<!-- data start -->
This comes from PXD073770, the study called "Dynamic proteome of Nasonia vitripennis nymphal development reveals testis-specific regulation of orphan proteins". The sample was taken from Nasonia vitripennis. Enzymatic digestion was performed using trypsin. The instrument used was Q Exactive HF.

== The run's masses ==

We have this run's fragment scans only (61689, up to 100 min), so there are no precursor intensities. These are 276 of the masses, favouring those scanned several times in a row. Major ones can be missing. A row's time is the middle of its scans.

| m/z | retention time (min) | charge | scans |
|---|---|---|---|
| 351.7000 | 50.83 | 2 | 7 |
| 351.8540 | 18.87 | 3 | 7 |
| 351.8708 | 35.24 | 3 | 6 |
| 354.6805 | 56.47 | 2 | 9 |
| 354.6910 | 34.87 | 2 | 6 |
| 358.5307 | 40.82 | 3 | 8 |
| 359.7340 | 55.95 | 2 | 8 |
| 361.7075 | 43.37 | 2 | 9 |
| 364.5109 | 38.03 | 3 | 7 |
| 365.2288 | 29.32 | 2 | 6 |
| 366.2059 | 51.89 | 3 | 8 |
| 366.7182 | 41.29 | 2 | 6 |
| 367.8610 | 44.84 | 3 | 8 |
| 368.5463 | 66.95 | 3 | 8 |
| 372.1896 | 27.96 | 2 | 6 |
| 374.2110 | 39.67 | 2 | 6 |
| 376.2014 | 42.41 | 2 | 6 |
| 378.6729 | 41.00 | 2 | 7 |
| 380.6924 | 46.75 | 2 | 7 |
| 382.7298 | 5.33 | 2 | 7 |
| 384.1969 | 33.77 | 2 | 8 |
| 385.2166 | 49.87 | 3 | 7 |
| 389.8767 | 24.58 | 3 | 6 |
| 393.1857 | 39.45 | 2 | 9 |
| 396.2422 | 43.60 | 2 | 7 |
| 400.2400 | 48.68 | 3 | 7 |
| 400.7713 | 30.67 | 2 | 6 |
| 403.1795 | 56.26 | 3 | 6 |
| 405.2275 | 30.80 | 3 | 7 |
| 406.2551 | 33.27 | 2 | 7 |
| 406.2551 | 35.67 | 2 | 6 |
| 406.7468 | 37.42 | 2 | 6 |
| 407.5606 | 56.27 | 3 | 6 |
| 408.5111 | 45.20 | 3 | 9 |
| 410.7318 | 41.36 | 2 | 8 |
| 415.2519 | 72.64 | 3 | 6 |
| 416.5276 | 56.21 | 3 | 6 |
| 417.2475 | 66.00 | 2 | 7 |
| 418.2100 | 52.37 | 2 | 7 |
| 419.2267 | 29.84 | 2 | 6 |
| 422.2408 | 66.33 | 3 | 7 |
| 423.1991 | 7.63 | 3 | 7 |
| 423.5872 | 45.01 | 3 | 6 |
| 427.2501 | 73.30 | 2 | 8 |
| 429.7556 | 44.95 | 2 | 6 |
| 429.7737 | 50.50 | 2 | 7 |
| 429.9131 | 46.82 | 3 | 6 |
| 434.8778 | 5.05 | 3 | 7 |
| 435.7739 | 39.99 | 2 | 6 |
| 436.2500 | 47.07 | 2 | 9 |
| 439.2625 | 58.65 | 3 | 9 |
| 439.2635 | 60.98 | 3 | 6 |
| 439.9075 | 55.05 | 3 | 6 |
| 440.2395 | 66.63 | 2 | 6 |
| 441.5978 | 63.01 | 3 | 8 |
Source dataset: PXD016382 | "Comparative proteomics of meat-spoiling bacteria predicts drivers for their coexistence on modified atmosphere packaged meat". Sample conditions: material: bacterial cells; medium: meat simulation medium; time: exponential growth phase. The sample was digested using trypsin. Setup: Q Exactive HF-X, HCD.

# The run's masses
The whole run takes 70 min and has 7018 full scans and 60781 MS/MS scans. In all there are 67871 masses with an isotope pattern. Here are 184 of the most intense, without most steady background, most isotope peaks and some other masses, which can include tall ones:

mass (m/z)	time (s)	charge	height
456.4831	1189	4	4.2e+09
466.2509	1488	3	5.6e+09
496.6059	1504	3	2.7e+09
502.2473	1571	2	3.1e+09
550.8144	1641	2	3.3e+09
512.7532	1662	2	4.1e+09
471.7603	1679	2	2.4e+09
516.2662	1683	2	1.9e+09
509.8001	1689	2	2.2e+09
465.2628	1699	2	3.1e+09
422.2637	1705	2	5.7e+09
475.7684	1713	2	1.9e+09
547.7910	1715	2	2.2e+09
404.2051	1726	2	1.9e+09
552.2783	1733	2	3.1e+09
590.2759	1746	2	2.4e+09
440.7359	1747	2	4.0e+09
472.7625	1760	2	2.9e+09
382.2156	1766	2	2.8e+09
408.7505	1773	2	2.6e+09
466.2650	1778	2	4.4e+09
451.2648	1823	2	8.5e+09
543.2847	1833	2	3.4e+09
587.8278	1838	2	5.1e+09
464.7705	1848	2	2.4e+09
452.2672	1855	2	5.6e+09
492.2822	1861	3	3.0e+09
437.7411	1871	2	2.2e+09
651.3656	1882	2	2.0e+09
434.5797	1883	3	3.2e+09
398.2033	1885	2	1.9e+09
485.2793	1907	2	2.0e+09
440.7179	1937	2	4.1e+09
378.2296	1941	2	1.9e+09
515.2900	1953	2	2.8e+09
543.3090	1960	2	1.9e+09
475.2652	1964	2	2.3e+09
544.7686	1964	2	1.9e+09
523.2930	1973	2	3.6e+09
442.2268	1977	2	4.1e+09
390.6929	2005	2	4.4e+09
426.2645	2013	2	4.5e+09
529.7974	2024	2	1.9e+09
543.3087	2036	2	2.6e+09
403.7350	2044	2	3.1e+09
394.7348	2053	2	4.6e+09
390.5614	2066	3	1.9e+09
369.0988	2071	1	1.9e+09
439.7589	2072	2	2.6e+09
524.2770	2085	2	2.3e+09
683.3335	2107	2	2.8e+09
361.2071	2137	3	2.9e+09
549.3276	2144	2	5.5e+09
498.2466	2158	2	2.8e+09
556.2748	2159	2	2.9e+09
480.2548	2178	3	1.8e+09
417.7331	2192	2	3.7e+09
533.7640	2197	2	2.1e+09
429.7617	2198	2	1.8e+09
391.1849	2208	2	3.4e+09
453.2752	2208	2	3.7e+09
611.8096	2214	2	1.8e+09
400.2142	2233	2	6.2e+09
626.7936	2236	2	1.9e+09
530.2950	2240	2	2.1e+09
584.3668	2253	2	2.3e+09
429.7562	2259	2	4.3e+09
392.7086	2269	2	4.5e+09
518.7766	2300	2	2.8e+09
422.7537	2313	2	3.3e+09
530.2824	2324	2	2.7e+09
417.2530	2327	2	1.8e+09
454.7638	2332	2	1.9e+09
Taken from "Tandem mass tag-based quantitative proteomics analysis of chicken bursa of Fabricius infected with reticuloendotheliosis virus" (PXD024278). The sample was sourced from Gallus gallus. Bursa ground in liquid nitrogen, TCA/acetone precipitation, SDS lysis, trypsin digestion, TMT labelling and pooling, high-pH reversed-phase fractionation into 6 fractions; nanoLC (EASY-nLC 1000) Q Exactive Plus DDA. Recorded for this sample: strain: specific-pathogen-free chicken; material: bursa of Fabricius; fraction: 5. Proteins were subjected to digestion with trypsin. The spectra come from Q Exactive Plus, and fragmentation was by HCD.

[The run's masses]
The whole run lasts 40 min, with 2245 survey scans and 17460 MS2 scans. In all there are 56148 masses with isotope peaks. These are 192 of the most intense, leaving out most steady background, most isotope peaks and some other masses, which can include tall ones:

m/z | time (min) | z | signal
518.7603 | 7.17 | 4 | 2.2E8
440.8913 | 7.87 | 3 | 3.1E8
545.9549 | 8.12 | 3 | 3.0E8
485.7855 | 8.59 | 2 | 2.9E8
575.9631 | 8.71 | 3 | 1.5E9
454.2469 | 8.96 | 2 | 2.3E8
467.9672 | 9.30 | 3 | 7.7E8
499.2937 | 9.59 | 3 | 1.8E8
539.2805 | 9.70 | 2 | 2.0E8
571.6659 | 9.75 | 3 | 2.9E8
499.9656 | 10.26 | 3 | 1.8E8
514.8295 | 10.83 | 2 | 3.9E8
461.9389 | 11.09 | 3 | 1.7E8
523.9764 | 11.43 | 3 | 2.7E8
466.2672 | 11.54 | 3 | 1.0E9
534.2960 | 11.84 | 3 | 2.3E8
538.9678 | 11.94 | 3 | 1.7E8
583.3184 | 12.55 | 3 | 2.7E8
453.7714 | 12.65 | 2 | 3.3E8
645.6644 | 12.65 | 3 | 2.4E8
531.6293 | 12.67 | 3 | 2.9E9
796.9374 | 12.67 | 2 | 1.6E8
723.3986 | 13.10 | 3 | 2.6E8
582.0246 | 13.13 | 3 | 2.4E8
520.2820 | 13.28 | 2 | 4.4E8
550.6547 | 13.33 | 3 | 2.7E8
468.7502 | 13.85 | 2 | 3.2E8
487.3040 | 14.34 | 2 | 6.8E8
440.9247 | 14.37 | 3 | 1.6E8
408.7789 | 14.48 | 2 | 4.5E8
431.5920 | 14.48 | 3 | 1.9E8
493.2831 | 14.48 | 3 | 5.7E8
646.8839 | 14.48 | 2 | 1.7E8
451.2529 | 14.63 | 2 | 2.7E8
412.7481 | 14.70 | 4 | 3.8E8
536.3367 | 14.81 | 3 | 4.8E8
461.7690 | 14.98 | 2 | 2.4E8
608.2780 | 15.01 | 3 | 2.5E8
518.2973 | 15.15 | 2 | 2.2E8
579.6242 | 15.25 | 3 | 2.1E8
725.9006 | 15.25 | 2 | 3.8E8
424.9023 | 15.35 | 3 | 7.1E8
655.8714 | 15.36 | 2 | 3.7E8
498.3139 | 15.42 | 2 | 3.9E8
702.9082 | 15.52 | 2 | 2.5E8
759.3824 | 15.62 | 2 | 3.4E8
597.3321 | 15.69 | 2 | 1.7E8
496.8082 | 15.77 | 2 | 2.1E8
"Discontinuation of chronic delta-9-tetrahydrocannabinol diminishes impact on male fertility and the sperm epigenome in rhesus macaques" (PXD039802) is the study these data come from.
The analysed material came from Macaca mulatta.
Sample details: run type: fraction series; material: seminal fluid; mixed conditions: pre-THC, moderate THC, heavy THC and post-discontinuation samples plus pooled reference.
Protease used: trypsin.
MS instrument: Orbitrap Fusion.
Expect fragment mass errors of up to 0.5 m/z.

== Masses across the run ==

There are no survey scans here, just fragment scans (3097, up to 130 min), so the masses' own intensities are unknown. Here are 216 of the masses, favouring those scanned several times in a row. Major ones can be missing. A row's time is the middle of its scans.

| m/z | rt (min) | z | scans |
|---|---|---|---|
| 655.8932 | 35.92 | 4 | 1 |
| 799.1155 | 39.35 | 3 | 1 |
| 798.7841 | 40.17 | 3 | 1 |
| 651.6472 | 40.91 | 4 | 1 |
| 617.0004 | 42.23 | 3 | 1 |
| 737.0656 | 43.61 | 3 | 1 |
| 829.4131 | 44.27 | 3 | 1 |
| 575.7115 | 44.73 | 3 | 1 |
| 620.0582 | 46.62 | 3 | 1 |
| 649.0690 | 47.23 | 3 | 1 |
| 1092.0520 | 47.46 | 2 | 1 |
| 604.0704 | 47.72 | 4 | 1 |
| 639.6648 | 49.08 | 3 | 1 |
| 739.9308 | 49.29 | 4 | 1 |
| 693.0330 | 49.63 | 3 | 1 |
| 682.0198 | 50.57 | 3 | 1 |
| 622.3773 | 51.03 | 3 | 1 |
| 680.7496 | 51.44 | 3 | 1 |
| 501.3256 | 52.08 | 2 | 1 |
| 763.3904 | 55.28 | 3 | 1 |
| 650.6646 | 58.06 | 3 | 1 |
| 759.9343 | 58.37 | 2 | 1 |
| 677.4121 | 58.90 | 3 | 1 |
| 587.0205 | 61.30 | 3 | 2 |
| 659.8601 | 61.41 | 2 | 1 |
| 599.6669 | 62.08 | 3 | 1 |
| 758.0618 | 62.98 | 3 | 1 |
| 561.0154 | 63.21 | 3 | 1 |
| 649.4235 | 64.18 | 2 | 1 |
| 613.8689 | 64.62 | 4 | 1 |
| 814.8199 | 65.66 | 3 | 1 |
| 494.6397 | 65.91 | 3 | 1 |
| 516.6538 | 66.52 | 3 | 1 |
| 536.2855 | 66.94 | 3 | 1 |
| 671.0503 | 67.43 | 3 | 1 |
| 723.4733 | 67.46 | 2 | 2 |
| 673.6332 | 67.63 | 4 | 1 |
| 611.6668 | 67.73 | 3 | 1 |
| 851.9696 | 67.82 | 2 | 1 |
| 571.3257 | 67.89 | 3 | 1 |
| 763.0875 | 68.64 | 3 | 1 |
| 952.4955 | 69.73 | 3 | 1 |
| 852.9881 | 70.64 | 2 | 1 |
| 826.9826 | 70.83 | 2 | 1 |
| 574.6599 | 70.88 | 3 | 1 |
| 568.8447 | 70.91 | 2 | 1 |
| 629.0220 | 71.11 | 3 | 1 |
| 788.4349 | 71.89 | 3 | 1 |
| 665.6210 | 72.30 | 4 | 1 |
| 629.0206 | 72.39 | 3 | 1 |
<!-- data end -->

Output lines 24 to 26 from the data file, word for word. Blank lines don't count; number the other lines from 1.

| 380.6924 | 46.75 | 2 | 7 |
| 382.7298 | 5.33 | 2 | 7 |
| 384.1969 | 33.77 | 2 | 8 |